When the war is over...

17th June 2005 at 01:00
Aleks Sierz preview Sir Peter Hall's new production of Much Ado About Nothing

Much Ado About Nothing. Theatre Royal, Bath. June 29 to August 6. Tickets: 01225 448844

Much Ado About Nothing is about love. Returning from a war, Claudio falls in love with Hero, and Benedict is tricked by his friends into admitting his love for Beatrice, despite the couple claiming they don't care for each other. Then Claudio is deceived into thinking that Hero has been unfaithful and rejects her during their wedding.

"Although I have produced the play several times, I've never directed it," says director Sir Peter Hall. "One of the primary reasons for doing a hands-on job now was that I had the chance to work with Janie Dee, who wanted to play Beatrice."

His production aims to restore the balance of the play. "Beatrice and Benedict have run away with Much Ado," he says. "If you look at the play afresh, the main plot is about Claudio and Hero - and about the brothers Don Pedro and Don John - and the subplot is Beatrice and Benedict. But these two are so dazzlingly alive that they've dominated past productions."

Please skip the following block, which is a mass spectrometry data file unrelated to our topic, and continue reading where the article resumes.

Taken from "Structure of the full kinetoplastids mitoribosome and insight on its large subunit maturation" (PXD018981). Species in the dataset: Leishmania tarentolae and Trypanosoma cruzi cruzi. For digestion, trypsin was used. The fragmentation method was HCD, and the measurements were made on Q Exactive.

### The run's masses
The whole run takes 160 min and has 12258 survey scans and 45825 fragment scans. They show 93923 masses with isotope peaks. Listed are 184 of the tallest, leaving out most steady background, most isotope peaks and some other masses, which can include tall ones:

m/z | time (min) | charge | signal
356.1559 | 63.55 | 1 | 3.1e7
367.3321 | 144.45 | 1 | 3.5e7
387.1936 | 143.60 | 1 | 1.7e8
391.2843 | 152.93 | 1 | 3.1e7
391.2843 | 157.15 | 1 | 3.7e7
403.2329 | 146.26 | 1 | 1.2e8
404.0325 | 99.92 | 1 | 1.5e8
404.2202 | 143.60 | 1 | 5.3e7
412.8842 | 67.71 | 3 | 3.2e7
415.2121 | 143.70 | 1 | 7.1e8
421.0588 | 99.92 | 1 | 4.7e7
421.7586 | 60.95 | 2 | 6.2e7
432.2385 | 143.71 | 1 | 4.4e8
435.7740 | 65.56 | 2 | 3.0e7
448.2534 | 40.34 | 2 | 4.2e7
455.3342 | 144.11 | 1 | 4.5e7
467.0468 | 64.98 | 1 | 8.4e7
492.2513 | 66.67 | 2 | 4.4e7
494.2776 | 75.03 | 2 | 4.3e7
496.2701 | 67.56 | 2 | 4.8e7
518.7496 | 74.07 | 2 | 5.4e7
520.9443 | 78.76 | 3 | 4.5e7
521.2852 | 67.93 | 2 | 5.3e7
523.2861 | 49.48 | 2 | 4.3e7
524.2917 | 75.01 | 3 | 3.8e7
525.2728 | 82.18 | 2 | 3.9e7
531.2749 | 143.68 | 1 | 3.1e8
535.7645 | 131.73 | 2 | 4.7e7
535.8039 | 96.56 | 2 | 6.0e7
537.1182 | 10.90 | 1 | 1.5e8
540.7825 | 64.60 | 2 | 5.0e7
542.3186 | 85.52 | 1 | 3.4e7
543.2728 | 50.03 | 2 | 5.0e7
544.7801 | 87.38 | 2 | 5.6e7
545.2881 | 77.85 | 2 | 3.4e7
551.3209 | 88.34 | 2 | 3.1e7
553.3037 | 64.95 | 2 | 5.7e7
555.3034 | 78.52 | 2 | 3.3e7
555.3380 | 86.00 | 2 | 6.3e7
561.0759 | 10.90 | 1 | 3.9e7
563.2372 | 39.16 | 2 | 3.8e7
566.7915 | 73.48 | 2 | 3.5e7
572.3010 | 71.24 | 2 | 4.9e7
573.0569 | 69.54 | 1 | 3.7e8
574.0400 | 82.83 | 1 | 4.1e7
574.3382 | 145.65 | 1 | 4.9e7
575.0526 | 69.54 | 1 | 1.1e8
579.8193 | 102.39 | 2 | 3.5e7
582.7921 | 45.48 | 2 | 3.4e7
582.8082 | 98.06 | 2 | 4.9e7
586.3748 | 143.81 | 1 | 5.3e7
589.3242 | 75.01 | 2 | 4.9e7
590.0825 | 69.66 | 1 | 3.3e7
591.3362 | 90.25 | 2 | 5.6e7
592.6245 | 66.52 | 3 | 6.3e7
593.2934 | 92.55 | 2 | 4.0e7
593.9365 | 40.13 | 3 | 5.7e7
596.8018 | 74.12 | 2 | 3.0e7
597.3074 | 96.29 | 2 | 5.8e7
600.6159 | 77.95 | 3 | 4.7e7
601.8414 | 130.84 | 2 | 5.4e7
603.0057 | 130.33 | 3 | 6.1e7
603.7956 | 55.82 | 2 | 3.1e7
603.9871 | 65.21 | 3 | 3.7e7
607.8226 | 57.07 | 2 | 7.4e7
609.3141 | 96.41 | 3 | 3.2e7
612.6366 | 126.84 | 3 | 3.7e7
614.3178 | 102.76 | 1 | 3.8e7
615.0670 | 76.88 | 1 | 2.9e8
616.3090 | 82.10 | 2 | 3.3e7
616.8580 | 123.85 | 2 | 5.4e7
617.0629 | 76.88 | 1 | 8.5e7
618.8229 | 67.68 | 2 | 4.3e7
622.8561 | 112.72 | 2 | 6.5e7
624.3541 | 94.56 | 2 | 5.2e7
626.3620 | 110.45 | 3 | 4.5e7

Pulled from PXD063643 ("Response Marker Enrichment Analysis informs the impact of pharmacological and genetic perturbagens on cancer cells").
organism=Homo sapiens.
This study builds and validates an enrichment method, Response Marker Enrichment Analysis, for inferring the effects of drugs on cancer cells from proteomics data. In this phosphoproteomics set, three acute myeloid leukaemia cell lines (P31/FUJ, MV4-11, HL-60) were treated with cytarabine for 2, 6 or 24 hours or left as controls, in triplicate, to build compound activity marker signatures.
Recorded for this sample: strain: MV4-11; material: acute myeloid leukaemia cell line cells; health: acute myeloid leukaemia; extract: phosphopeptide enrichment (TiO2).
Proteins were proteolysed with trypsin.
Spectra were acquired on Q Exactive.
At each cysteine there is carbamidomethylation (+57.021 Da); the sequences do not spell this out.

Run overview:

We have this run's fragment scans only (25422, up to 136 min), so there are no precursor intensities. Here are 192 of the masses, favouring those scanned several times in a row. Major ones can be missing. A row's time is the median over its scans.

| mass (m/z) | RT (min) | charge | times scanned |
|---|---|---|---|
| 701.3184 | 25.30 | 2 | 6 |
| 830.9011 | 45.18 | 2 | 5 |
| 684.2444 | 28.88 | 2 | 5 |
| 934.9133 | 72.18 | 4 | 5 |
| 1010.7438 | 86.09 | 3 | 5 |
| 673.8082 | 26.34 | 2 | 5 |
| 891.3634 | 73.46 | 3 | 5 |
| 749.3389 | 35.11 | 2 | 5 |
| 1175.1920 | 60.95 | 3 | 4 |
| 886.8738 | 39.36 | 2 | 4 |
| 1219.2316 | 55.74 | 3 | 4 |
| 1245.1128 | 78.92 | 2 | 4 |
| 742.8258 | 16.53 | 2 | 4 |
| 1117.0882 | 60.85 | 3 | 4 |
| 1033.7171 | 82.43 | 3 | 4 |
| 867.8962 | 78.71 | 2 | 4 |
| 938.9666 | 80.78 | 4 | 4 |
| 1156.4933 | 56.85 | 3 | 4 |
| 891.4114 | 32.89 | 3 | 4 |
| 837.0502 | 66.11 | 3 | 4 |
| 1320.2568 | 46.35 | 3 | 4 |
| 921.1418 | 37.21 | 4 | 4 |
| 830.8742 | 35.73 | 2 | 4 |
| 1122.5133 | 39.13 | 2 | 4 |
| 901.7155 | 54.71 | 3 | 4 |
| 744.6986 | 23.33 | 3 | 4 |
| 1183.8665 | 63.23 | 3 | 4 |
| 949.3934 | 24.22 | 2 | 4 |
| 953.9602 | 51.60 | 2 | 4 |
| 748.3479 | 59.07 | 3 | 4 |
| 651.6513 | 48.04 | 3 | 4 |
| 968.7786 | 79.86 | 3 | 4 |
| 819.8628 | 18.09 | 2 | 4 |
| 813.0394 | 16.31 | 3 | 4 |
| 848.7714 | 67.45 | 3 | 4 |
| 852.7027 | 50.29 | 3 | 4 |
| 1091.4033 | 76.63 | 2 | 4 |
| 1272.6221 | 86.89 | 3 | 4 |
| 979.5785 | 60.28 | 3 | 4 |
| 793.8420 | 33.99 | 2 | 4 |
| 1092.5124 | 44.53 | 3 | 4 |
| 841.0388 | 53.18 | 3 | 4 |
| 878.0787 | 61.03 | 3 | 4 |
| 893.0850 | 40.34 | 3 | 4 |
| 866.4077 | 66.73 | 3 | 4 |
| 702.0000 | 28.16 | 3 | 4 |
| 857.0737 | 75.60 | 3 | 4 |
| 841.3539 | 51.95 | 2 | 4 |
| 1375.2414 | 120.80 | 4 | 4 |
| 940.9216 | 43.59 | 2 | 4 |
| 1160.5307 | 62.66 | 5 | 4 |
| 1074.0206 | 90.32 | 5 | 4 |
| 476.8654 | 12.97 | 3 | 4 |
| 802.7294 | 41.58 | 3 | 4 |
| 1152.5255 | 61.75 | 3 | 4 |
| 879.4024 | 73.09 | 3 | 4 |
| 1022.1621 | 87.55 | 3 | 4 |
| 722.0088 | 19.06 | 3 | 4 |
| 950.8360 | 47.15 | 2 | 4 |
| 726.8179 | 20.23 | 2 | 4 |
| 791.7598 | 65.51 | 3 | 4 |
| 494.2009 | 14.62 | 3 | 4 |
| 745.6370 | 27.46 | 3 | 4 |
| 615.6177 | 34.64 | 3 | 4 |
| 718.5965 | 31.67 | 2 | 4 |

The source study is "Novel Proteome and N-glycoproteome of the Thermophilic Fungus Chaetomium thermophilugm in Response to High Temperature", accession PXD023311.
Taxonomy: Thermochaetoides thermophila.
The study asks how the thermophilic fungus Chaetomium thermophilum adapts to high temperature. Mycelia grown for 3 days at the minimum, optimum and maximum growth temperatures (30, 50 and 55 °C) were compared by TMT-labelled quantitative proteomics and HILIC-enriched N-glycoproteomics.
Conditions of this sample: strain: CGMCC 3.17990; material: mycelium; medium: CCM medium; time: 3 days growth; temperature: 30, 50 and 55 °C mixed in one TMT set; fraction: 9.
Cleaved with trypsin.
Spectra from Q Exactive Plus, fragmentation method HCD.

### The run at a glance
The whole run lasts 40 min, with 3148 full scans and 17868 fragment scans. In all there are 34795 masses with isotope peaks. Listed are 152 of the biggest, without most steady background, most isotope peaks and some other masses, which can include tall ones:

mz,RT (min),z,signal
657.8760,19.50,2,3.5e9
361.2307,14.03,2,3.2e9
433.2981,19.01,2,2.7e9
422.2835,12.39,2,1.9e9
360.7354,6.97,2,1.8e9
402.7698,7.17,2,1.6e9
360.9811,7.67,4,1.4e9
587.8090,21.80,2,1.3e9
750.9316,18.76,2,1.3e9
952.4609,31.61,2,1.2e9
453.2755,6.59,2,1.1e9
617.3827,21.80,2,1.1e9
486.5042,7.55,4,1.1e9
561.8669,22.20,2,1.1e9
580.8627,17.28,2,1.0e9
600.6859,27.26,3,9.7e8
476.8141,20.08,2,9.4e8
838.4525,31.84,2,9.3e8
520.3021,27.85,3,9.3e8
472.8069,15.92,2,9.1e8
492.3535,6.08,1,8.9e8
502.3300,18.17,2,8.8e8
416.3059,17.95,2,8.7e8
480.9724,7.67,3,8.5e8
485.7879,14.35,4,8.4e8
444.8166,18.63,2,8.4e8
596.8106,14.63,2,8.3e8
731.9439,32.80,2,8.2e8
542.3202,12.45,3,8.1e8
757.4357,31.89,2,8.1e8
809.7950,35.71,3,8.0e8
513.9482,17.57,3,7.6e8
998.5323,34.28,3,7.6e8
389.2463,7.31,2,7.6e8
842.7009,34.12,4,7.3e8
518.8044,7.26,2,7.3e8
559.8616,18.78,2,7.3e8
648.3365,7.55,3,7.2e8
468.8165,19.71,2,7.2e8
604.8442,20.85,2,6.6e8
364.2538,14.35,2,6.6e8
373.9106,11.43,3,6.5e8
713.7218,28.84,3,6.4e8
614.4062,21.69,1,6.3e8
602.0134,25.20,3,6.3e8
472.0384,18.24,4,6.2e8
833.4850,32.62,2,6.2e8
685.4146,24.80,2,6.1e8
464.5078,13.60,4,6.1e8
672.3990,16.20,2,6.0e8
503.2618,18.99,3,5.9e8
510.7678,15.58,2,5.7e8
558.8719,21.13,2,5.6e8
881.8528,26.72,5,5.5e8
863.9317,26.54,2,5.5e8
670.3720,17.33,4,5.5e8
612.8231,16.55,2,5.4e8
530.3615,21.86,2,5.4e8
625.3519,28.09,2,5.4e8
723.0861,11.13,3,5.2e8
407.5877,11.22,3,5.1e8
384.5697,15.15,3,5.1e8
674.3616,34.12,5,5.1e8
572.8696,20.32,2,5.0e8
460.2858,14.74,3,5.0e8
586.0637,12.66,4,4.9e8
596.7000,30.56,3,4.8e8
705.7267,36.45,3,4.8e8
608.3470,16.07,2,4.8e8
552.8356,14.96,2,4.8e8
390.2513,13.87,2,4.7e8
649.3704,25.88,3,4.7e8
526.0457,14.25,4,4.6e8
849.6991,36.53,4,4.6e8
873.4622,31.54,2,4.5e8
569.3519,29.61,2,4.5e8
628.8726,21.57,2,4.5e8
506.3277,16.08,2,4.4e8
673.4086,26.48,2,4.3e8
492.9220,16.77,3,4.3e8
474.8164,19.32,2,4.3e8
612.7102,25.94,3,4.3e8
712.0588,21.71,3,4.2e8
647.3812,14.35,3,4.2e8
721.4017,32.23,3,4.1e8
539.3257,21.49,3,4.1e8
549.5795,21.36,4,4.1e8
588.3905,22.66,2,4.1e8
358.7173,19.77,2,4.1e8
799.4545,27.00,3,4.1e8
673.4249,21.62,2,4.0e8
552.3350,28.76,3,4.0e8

Hall avoids Elizabethan dress because "it looks so artificial and dehumanising to our eyes", but stresses that the setting must make it clear that "Messina is a garrison town and the men are soldiers. It's terribly important to have a strong sense of a military regiment which, having fought a war, has now retired for a month's leave."

He also aims "to embrace the dark and emotional side of the story - Claudio's jealous rejection of Hero - and the comedy of Beatrice and Benedict then comes out all the stronger.

"The thing that fascinates me about Much Ado is that it has a tone quite unlike any other Shakespeare play. It's mainly in prose and it has an atmosphere of gossip and flirtation, and of not quite saying what you mean".

Hall sees Benedict as "a very highly sexed man, who's had a lot of casual success with women, but is scared stiff about commitment - which is not uncommon". Beatrice, by contrast, is "very freely spoken and behaves with the candour of a man in a man's world. Like many Shakespearean women, she's more intelligent than the men. She waves the banner of female emancipation."

Young people, says Hall, should "realise that, when it's properly spoken, Shakespeare is very easy to understand. The way to make Shakespeare relevant is to prevent teachers from reading the best parts, to throw away explanatory notes, and to put the work on its feet as a play."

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